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Instead of sleeping on the beach, or in a car parked on the beach, a local entrepreneur got grants and converted donated buses into 10-bed homeless shelters. He pulls up at various locations every evening and leaves each morning.
I remember a typical "village" on the beach across from Sea Life Park and one at the glider airport where the road ends..
So after the buses leave, do the homeless return to the shantys for the day? If so, seems like all this is doing is providing a place to crash which may not reach the standards of the shanty..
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Old 01-22-2009, 08:51 PM   #14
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How about I pull up my trailer in front of the White House in move in? Why not?
Hurry, I have a feeling that space won't last long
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Old 01-22-2009, 08:58 PM   #15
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That's a novel idea! Where is it in Hawaii?
From a homeless shelter in Kakaako:
Homeless: Retrofitted buses pulled into duty | starbulletin.com | News | /2008/09/03/
An impulse decision led a carpenter to dedicate his life to the homeless - Hawaii News - Starbulletin.com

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I remember a typical "village" on the beach across from Sea Life Park and one at the glider airport where the road ends..
So after the buses leave, do the homeless return to the shantys for the day? If so, seems like all this is doing is providing a place to crash which may not reach the standards of the shanty..
Pretty much. Most of the beach dwellings are tents & canopies. Many of the temporary homeless are actually employed, some full-time, but unable to afford deposits or rents. I guess the best benefit of a homeless shelter is family unity and structure/safety.

Chronic homelessness seems far more complicated, and far more persistent. Unlike many Mainland areas if you're chronically homeless in Hawaii, it's really hard to freeze to death or to move on to another location. You tend to stay on the same beach (or the same area) for months/years because you know the area and the people and you know where to get money/food. Unfortunately it's probably also because it's close to the school your kids are attending. Homelessness is not just crystal meth or alcohol, although that's certainly a contributing factor. It's frequently disability or an inability to hold a "traditional" job. Very few of the chronically homeless ever turn it around, and the few who do generally become tireless advocates for those who are still homeless (for whatever reason).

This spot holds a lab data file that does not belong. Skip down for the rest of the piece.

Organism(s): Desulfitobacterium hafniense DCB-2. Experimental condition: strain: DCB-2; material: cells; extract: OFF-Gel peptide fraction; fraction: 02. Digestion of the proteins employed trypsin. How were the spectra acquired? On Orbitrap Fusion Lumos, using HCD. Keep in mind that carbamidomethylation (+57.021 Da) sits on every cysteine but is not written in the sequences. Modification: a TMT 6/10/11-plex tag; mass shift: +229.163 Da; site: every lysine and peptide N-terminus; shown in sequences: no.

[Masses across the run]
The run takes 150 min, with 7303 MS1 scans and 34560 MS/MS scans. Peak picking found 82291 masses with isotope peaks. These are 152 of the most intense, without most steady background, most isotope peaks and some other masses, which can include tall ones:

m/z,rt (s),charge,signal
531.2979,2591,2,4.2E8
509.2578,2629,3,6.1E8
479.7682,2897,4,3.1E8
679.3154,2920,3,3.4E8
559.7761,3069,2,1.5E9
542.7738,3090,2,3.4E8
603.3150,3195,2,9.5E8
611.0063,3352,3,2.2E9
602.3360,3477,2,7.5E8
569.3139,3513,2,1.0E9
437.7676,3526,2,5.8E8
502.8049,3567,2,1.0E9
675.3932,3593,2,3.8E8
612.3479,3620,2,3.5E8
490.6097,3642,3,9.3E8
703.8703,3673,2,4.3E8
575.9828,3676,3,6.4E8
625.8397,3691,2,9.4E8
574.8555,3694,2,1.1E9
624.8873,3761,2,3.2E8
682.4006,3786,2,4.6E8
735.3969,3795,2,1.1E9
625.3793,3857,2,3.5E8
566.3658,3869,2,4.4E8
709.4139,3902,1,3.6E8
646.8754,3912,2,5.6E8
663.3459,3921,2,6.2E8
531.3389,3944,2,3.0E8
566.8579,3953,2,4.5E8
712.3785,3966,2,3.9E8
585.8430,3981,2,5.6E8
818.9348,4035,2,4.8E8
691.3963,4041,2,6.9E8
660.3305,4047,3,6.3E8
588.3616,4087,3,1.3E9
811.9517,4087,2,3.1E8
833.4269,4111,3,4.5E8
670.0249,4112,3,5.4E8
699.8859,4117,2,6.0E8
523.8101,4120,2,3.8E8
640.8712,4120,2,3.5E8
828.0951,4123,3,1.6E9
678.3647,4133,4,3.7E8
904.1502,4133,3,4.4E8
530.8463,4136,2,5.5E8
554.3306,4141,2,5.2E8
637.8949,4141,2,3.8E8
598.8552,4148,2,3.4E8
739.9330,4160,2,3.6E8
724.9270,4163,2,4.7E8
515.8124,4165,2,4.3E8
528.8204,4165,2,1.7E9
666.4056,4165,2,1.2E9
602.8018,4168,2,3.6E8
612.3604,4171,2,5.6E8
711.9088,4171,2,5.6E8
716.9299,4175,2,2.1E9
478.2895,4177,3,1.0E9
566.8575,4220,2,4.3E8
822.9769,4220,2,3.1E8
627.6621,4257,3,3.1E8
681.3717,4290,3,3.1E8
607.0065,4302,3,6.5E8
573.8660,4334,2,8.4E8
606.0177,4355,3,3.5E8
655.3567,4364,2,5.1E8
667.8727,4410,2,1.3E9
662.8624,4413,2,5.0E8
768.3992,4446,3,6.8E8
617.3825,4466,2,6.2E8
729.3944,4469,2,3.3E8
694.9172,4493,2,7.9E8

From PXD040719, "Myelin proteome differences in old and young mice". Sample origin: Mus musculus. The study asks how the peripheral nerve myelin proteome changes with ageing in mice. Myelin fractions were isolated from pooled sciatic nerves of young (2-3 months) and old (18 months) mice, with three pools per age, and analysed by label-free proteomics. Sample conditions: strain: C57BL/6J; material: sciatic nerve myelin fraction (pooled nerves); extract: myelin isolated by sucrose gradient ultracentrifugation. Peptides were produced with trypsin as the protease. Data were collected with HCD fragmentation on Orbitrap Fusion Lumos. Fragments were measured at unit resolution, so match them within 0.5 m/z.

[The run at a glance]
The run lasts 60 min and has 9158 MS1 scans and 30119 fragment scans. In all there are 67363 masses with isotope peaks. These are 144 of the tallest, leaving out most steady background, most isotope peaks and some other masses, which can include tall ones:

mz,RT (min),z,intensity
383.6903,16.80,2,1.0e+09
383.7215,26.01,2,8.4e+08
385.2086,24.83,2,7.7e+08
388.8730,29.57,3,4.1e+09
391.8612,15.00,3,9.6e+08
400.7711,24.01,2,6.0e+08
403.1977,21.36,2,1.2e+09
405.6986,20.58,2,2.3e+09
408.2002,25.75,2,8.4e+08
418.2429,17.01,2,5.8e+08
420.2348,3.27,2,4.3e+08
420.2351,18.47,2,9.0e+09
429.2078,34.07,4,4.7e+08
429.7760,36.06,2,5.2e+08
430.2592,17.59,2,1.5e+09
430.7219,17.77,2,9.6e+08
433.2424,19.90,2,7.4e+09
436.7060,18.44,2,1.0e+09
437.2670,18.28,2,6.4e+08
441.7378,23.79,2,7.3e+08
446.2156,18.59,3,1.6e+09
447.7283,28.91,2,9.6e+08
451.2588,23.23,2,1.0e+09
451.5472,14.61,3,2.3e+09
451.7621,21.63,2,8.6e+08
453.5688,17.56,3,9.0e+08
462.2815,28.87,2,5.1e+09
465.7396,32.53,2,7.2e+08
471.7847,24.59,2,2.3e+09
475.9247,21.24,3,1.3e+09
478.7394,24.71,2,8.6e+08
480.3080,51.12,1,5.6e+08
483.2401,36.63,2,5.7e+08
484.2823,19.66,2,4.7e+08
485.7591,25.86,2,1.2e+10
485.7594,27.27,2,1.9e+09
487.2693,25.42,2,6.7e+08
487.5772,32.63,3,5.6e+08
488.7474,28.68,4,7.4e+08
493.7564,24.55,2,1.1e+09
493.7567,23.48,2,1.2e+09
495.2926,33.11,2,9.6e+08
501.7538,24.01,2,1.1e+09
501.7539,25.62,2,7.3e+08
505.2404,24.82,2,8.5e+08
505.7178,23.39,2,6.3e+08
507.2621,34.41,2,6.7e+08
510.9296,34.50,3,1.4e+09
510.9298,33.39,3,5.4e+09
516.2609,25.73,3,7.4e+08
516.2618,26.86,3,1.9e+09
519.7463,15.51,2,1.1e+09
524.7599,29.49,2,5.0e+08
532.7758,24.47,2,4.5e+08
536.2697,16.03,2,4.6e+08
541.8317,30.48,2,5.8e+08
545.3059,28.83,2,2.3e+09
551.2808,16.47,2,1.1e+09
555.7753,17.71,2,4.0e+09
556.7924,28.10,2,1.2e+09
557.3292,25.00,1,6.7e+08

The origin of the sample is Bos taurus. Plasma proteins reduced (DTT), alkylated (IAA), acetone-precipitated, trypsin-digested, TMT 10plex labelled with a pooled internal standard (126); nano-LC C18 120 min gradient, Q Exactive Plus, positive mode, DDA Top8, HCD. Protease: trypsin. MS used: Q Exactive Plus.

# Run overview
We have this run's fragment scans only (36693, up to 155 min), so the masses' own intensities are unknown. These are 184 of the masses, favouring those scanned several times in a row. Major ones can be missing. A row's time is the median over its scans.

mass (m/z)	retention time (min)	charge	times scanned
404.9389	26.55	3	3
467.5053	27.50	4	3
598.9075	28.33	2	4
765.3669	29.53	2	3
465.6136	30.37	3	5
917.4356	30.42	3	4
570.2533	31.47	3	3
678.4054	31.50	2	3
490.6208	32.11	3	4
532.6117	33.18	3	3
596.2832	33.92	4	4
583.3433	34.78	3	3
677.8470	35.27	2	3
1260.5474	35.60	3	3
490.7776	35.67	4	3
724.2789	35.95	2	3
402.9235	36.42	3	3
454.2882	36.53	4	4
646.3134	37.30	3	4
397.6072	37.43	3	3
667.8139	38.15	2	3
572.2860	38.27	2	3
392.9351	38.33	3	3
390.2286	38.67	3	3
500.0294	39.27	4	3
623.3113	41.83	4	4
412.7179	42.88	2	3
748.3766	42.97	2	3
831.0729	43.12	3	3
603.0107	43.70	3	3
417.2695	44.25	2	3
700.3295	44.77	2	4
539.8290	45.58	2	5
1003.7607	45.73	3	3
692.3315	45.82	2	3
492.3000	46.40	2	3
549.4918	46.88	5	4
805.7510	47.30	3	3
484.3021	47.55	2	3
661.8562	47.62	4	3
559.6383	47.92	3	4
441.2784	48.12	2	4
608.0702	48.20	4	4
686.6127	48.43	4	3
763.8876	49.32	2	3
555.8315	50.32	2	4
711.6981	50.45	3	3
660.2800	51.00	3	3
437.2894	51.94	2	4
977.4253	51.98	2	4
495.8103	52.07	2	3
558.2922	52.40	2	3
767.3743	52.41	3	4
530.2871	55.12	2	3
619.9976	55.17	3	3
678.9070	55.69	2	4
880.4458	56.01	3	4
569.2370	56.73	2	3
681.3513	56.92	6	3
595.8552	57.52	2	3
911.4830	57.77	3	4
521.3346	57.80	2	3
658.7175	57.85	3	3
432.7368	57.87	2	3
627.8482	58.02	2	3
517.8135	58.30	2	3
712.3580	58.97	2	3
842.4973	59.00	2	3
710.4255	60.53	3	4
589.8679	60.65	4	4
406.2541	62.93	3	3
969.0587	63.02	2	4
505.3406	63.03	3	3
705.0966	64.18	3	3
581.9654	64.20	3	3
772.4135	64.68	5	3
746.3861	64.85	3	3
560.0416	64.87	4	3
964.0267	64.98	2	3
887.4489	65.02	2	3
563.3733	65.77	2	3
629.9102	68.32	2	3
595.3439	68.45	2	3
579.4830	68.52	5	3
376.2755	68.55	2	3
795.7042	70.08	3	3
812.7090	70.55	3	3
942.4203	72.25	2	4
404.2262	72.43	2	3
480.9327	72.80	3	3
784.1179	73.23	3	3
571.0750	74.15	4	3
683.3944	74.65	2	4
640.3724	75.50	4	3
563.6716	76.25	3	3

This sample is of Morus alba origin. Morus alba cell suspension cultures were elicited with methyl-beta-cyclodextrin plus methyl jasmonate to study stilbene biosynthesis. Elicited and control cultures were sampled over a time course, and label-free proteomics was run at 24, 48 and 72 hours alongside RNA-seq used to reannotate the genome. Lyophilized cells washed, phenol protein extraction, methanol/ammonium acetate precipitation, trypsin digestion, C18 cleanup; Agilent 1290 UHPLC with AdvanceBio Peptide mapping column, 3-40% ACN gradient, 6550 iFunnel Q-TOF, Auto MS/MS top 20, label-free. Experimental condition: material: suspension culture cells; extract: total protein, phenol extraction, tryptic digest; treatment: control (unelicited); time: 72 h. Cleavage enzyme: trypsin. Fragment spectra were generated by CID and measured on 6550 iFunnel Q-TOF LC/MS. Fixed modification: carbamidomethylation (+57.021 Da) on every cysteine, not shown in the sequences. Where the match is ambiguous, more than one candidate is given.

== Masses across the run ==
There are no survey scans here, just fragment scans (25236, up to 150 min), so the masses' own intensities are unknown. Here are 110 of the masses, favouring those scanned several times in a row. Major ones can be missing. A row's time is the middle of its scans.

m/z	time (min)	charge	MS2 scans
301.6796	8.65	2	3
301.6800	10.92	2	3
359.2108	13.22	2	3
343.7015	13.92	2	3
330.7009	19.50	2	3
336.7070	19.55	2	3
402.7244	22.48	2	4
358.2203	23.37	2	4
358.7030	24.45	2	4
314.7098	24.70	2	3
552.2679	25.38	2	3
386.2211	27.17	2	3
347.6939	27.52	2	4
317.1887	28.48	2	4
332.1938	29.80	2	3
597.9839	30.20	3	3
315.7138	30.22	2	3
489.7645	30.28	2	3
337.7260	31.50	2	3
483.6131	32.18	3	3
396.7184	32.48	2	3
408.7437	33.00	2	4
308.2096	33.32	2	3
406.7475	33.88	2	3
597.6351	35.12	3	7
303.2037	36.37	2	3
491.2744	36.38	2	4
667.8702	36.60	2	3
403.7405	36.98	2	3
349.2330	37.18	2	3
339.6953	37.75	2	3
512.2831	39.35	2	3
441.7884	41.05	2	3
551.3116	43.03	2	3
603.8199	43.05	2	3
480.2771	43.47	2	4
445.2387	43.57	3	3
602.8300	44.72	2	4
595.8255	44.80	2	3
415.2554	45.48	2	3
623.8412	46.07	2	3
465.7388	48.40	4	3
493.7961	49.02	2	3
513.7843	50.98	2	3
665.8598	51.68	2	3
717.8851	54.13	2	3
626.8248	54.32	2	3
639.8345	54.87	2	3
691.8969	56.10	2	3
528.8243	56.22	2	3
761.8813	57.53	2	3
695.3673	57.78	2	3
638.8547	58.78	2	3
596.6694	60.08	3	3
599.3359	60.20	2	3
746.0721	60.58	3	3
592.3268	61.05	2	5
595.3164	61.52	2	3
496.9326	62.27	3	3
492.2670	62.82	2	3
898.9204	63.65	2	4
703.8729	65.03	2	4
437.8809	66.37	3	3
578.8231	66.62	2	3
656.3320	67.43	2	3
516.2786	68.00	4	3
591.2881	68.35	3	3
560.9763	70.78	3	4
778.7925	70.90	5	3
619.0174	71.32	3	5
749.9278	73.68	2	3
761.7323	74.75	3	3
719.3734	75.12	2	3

There are dozens of governmental and non-profit progams designed to help the chronic homeless. The state's most visibly successful approach to the problem, however, has been to close the beaches at night and clear out the parking lots. That's recently been done at Mokuleia, across from Dillingham Airfield, and has succeeded at returning other beach parks to their tax-paying neighborhoods. (Now the scariest thing about surfing Mokuleia is the coral, not the parking lot.) However the park closure doesn't actually solve the problem-- it just tends to drive the chronically homeless somewhere else.

I think he found plenty of buses to work with, too. Hawaii's visitor industry tends to produce a bunch of high-mileage worn-out buses that can either be shredded for recycling or shipped off the island-- both of which are expensive. This way the company (Roberts Hawaii) gets a tax deduction and a great marketing campaign.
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Old 01-22-2009, 09:00 PM   #16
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Originally Posted by JPatrick View Post
I remember a typical "village" on the beach across from Sea Life Park and one at the glider airport where the road ends..
So after the buses leave, do the homeless return to the shantys for the day? If so, seems like all this is doing is providing a place to crash which may not reach the standards of the shanty..
That was what I was thinking, too. Also, given the choice, I'd so much prefer to sleep out on the beach, with the sound of the surf and light breezes over me, than to pile into some junky old bus with a dozen smelly drunken people to sleep there.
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Old 01-22-2009, 09:06 PM   #17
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I'm not saying it's not - - I just haven't spent much time in California since the real estate crash.
What real estate crash?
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Old 01-22-2009, 09:08 PM   #18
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That was what I was thinking, too. Also, given the choice, I'd so much prefer to sleep out on the beach, with the sound of the surf and light breezes over me, than to pile into some junky old bus with a dozen smelly drunken people to sleep there.
As a woman, do you think it's safe?

There must be a reason we see more guys than gals sleeping under bridges and freeway overpasses. Of course most people would not lust after a female vagabond, but another male vagrant may feel amorous.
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Old 01-22-2009, 09:08 PM   #19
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Great! We need more people/groups like this.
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Old 01-22-2009, 09:47 PM   #20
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As a woman, do you think it's safe?

There must be a reason we see more guys than gals sleeping under bridges and freeway overpasses. Of course most people would not lust after a female vagabond, but another male vagrant may feel amorous.
No way. I lived in Venice years ago, and was a lab tech in a local clinic. Rapes were common, and murders not uncommon.

My wife used to walk our dog in the early AM down near muscle beach. She narrowly escaped being grabbed, and bystanders were generally too stoned or too mellow to be any help.

In general, women who live on the street live an awful life. And amor has very little to do with any of it.